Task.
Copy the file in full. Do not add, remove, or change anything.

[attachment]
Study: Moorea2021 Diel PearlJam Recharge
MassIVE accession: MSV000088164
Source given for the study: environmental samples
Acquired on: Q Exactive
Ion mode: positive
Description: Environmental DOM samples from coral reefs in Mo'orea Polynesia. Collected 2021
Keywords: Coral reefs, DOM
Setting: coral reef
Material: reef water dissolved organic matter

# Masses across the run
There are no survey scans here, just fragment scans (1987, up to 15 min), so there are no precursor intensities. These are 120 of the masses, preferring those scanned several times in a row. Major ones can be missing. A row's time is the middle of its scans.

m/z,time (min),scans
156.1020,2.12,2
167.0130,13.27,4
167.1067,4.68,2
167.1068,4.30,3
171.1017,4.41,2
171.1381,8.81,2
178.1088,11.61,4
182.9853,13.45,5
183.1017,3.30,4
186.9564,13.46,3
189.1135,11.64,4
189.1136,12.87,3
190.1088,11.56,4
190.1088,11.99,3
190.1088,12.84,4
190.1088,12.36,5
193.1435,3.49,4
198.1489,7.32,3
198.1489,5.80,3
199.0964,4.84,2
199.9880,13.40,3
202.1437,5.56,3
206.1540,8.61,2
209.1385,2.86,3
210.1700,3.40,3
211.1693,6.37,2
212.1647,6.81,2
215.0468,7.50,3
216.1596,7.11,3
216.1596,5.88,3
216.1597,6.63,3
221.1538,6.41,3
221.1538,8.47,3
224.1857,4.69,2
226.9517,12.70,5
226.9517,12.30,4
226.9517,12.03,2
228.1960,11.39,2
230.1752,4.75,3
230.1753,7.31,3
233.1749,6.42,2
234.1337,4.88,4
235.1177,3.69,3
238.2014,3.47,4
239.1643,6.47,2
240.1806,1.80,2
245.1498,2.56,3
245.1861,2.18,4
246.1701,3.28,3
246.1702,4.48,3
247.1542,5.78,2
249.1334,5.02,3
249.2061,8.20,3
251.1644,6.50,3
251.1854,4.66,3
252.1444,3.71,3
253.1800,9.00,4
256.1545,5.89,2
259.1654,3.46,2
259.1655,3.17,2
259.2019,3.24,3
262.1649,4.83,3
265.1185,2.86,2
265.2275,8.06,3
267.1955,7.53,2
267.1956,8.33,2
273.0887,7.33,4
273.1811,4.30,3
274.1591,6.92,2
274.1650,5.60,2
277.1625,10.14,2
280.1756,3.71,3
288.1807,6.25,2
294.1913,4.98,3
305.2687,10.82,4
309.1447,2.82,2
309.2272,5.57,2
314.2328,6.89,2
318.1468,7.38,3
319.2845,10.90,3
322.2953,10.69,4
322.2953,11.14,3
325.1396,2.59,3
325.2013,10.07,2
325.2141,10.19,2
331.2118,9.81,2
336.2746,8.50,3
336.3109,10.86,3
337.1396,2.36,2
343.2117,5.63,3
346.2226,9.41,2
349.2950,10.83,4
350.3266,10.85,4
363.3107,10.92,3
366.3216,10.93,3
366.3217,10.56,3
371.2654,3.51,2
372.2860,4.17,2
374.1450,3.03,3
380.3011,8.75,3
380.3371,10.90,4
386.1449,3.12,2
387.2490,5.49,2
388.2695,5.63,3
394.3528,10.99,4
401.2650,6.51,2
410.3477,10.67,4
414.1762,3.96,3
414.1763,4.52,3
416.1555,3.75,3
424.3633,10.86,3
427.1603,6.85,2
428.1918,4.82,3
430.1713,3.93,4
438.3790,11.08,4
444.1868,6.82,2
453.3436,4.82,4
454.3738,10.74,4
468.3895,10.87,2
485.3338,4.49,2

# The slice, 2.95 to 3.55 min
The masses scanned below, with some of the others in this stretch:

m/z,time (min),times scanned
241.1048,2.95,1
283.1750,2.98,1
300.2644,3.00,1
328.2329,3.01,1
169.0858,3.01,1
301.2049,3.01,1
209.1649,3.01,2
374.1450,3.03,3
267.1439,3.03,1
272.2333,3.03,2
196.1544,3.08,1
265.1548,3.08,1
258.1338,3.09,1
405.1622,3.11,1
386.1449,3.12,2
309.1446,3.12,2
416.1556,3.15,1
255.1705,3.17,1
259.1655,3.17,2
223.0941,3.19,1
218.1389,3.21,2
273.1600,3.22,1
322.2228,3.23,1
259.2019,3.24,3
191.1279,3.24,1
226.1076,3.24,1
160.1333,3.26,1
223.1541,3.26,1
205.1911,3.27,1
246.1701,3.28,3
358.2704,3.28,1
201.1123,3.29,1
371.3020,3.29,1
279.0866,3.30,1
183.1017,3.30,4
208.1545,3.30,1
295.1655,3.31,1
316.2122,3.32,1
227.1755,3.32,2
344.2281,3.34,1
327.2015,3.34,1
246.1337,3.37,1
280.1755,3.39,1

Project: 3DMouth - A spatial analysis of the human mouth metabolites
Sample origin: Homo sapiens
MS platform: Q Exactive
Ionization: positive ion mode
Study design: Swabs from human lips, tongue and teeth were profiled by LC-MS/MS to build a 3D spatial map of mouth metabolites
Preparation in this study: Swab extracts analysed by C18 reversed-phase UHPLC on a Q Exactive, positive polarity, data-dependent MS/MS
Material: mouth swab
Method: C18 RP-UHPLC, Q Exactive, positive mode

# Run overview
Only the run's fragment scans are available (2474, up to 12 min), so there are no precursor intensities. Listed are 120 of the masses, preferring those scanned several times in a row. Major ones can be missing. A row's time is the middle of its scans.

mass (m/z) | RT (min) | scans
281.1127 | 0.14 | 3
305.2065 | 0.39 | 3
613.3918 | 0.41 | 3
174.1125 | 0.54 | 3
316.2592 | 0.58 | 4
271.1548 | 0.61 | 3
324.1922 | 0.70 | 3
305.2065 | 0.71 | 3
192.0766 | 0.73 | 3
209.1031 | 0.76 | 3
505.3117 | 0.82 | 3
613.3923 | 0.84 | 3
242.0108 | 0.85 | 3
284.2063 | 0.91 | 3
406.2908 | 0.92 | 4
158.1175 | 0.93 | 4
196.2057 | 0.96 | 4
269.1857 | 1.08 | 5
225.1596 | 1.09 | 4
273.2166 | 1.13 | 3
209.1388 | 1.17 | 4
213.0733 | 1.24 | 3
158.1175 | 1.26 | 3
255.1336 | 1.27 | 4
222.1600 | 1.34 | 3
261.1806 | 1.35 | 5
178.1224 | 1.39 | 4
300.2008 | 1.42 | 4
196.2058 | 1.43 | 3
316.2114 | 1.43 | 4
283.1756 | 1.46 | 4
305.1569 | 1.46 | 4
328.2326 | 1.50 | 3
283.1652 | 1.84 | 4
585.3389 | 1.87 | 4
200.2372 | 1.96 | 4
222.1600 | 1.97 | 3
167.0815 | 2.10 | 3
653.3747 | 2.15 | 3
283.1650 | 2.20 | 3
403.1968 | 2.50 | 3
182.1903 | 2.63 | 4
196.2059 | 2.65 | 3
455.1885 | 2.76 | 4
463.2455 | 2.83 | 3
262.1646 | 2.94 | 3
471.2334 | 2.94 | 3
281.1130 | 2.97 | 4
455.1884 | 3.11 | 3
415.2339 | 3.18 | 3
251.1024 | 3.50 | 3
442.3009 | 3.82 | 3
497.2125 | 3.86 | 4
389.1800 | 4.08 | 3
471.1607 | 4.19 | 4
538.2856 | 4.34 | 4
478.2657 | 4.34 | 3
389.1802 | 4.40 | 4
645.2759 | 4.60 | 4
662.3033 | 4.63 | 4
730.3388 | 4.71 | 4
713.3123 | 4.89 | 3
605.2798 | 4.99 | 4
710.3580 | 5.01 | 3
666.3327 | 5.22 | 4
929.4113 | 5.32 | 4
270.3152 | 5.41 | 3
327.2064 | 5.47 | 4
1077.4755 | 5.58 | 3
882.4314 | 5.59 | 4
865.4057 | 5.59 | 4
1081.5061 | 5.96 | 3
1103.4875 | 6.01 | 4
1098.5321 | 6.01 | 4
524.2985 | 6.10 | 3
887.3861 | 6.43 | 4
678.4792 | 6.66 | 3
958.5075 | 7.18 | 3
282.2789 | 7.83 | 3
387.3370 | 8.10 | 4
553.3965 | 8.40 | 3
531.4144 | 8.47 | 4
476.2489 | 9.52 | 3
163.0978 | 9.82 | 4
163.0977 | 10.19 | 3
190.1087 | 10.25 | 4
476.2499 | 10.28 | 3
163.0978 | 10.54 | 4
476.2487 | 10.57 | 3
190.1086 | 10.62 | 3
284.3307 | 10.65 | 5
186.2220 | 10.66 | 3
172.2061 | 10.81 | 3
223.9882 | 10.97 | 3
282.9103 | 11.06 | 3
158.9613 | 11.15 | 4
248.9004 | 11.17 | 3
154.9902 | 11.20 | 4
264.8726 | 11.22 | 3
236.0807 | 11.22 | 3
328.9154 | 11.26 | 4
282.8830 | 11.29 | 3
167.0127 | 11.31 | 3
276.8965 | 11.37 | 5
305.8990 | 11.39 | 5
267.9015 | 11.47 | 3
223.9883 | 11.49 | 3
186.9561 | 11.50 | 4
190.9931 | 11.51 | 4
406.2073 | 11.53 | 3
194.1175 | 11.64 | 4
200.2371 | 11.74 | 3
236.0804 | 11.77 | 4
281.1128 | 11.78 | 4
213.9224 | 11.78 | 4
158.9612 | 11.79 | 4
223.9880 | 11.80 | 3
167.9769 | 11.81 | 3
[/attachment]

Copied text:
Study: Moorea2021 Diel PearlJam Recharge
MassIVE accession: MSV000088164
Source given for the study: environmental samples
Acquired on: Q Exactive
Ion mode: positive
Description: Environmental DOM samples from coral reefs in Mo'orea Polynesia. Collected 2021
Keywords: Coral reefs, DOM
Setting: coral reef
Material: reef water dissolved organic matter

# Masses across the run
There are no survey scans here, just fragment scans (1987, up to 15 min), so there are no precursor intensities. These are 120 of the masses, preferring those scanned several times in a row. Major ones can be missing. A row's time is the middle of its scans.

m/z,time (min),scans
156.1020,2.12,2
167.0130,13.27,4
167.1067,4.68,2
167.1068,4.30,3
171.1017,4.41,2
171.1381,8.81,2
178.1088,11.61,4
182.9853,13.45,5
183.1017,3.30,4
186.9564,13.46,3
189.1135,11.64,4
189.1136,12.87,3
190.1088,11.56,4
190.1088,11.99,3
190.1088,12.84,4
190.1088,12.36,5
193.1435,3.49,4
198.1489,7.32,3
198.1489,5.80,3
199.0964,4.84,2
199.9880,13.40,3
202.1437,5.56,3
206.1540,8.61,2
209.1385,2.86,3
210.1700,3.40,3
211.1693,6.37,2
212.1647,6.81,2
215.0468,7.50,3
216.1596,7.11,3
216.1596,5.88,3
216.1597,6.63,3
221.1538,6.41,3
221.1538,8.47,3
224.1857,4.69,2
226.9517,12.70,5
226.9517,12.30,4
226.9517,12.03,2
228.1960,11.39,2
230.1752,4.75,3
230.1753,7.31,3
233.1749,6.42,2
234.1337,4.88,4
235.1177,3.69,3
238.2014,3.47,4
239.1643,6.47,2
240.1806,1.80,2
245.1498,2.56,3
245.1861,2.18,4
246.1701,3.28,3
246.1702,4.48,3
247.1542,5.78,2
249.1334,5.02,3
249.2061,8.20,3
251.1644,6.50,3
251.1854,4.66,3
252.1444,3.71,3
253.1800,9.00,4
256.1545,5.89,2
259.1654,3.46,2
259.1655,3.17,2
259.2019,3.24,3
262.1649,4.83,3
265.1185,2.86,2
265.2275,8.06,3
267.1955,7.53,2
267.1956,8.33,2
273.0887,7.33,4
273.1811,4.30,3
274.1591,6.92,2
274.1650,5.60,2
277.1625,10.14,2
280.1756,3.71,3
288.1807,6.25,2
294.1913,4.98,3
305.2687,10.82,4
309.1447,2.82,2
309.2272,5.57,2
314.2328,6.89,2
318.1468,7.38,3
319.2845,10.90,3
322.2953,10.69,4
322.2953,11.14,3
325.1396,2.59,3
325.2013,10.07,2
325.2141,10.19,2
331.2118,9.81,2
336.2746,8.50,3
336.3109,10.86,3
337.1396,2.36,2
343.2117,5.63,3
346.2226,9.41,2
349.2950,10.83,4
350.3266,10.85,4
363.3107,10.92,3
366.3216,10.93,3
366.3217,10.56,3
371.2654,3.51,2
372.2860,4.17,2
374.1450,3.03,3
380.3011,8.75,3
380.3371,10.90,4
386.1449,3.12,2
387.2490,5.49,2
388.2695,5.63,3
394.3528,10.99,4
401.2650,6.51,2
410.3477,10.67,4
414.1762,3.96,3
414.1763,4.52,3
416.1555,3.75,3
424.3633,10.86,3
427.1603,6.85,2
428.1918,4.82,3
430.1713,3.93,4
438.3790,11.08,4
444.1868,6.82,2
453.3436,4.82,4
454.3738,10.74,4
468.3895,10.87,2
485.3338,4.49,2

# The slice, 2.95 to 3.55 min
The masses scanned below, with some of the others in this stretch:

m/z,time (min),times scanned
241.1048,2.95,1
283.1750,2.98,1
300.2644,3.00,1
328.2329,3.01,1
169.0858,3.01,1
301.2049,3.01,1
209.1649,3.01,2
374.1450,3.03,3
267.1439,3.03,1
272.2333,3.03,2
196.1544,3.08,1
265.1548,3.08,1
258.1338,3.09,1
405.1622,3.11,1
386.1449,3.12,2
309.1446,3.12,2
416.1556,3.15,1
255.1705,3.17,1
259.1655,3.17,2
223.0941,3.19,1
218.1389,3.21,2
273.1600,3.22,1
322.2228,3.23,1
259.2019,3.24,3
191.1279,3.24,1
226.1076,3.24,1
160.1333,3.26,1
223.1541,3.26,1
205.1911,3.27,1
246.1701,3.28,3
358.2704,3.28,1
201.1123,3.29,1
371.3020,3.29,1
279.0866,3.30,1
183.1017,3.30,4
208.1545,3.30,1
295.1655,3.31,1
316.2122,3.32,1
227.1755,3.32,2
344.2281,3.34,1
327.2015,3.34,1
246.1337,3.37,1
280.1755,3.39,1

Project: 3DMouth - A spatial analysis of the human mouth metabolites
Sample origin: Homo sapiens
MS platform: Q Exactive
Ionization: positive ion mode
Study design: Swabs from human lips, tongue and teeth were profiled by LC-MS/MS to build a 3D spatial map of mouth metabolites
Preparation in this study: Swab extracts analysed by C18 reversed-phase UHPLC on a Q Exactive, positive polarity, data-dependent MS/MS
Material: mouth swab
Method: C18 RP-UHPLC, Q Exactive, positive mode

# Run overview
Only the run's fragment scans are available (2474, up to 12 min), so there are no precursor intensities. Listed are 120 of the masses, preferring those scanned several times in a row. Major ones can be missing. A row's time is the middle of its scans.

mass (m/z) | RT (min) | scans
281.1127 | 0.14 | 3
305.2065 | 0.39 | 3
613.3918 | 0.41 | 3
174.1125 | 0.54 | 3
316.2592 | 0.58 | 4
271.1548 | 0.61 | 3
324.1922 | 0.70 | 3
305.2065 | 0.71 | 3
192.0766 | 0.73 | 3
209.1031 | 0.76 | 3
505.3117 | 0.82 | 3
613.3923 | 0.84 | 3
242.0108 | 0.85 | 3
284.2063 | 0.91 | 3
406.2908 | 0.92 | 4
158.1175 | 0.93 | 4
196.2057 | 0.96 | 4
269.1857 | 1.08 | 5
225.1596 | 1.09 | 4
273.2166 | 1.13 | 3
209.1388 | 1.17 | 4
213.0733 | 1.24 | 3
158.1175 | 1.26 | 3
255.1336 | 1.27 | 4
222.1600 | 1.34 | 3
261.1806 | 1.35 | 5
178.1224 | 1.39 | 4
300.2008 | 1.42 | 4
196.2058 | 1.43 | 3
316.2114 | 1.43 | 4
283.1756 | 1.46 | 4
305.1569 | 1.46 | 4
328.2326 | 1.50 | 3
283.1652 | 1.84 | 4
585.3389 | 1.87 | 4
200.2372 | 1.96 | 4
222.1600 | 1.97 | 3
167.0815 | 2.10 | 3
653.3747 | 2.15 | 3
283.1650 | 2.20 | 3
403.1968 | 2.50 | 3
182.1903 | 2.63 | 4
196.2059 | 2.65 | 3
455.1885 | 2.76 | 4
463.2455 | 2.83 | 3
262.1646 | 2.94 | 3
471.2334 | 2.94 | 3
281.1130 | 2.97 | 4
455.1884 | 3.11 | 3
415.2339 | 3.18 | 3
251.1024 | 3.50 | 3
442.3009 | 3.82 | 3
497.2125 | 3.86 | 4
389.1800 | 4.08 | 3
471.1607 | 4.19 | 4
538.2856 | 4.34 | 4
478.2657 | 4.34 | 3
389.1802 | 4.40 | 4
645.2759 | 4.60 | 4
662.3033 | 4.63 | 4
730.3388 | 4.71 | 4
713.3123 | 4.89 | 3
605.2798 | 4.99 | 4
710.3580 | 5.01 | 3
666.3327 | 5.22 | 4
929.4113 | 5.32 | 4
270.3152 | 5.41 | 3
327.2064 | 5.47 | 4
1077.4755 | 5.58 | 3
882.4314 | 5.59 | 4
865.4057 | 5.59 | 4
1081.5061 | 5.96 | 3
1103.4875 | 6.01 | 4
1098.5321 | 6.01 | 4
524.2985 | 6.10 | 3
887.3861 | 6.43 | 4
678.4792 | 6.66 | 3
958.5075 | 7.18 | 3
282.2789 | 7.83 | 3
387.3370 | 8.10 | 4
553.3965 | 8.40 | 3
531.4144 | 8.47 | 4
476.2489 | 9.52 | 3
163.0978 | 9.82 | 4
163.0977 | 10.19 | 3
190.1087 | 10.25 | 4
476.2499 | 10.28 | 3
163.0978 | 10.54 | 4
476.2487 | 10.57 | 3
190.1086 | 10.62 | 3
284.3307 | 10.65 | 5
186.2220 | 10.66 | 3
172.2061 | 10.81 | 3
223.9882 | 10.97 | 3
282.9103 | 11.06 | 3
158.9613 | 11.15 | 4
248.9004 | 11.17 | 3
154.9902 | 11.20 | 4
264.8726 | 11.22 | 3
236.0807 | 11.22 | 3
328.9154 | 11.26 | 4
282.8830 | 11.29 | 3
167.0127 | 11.31 | 3
276.8965 | 11.37 | 5
305.8990 | 11.39 | 5
267.9015 | 11.47 | 3
223.9883 | 11.49 | 3
186.9561 | 11.50 | 4
190.9931 | 11.51 | 4
406.2073 | 11.53 | 3
194.1175 | 11.64 | 4
200.2371 | 11.74 | 3
236.0804 | 11.77 | 4
281.1128 | 11.78 | 4
213.9224 | 11.78 | 4
158.9612 | 11.79 | 4
223.9880 | 11.80 | 3
167.9769 | 11.81 | 3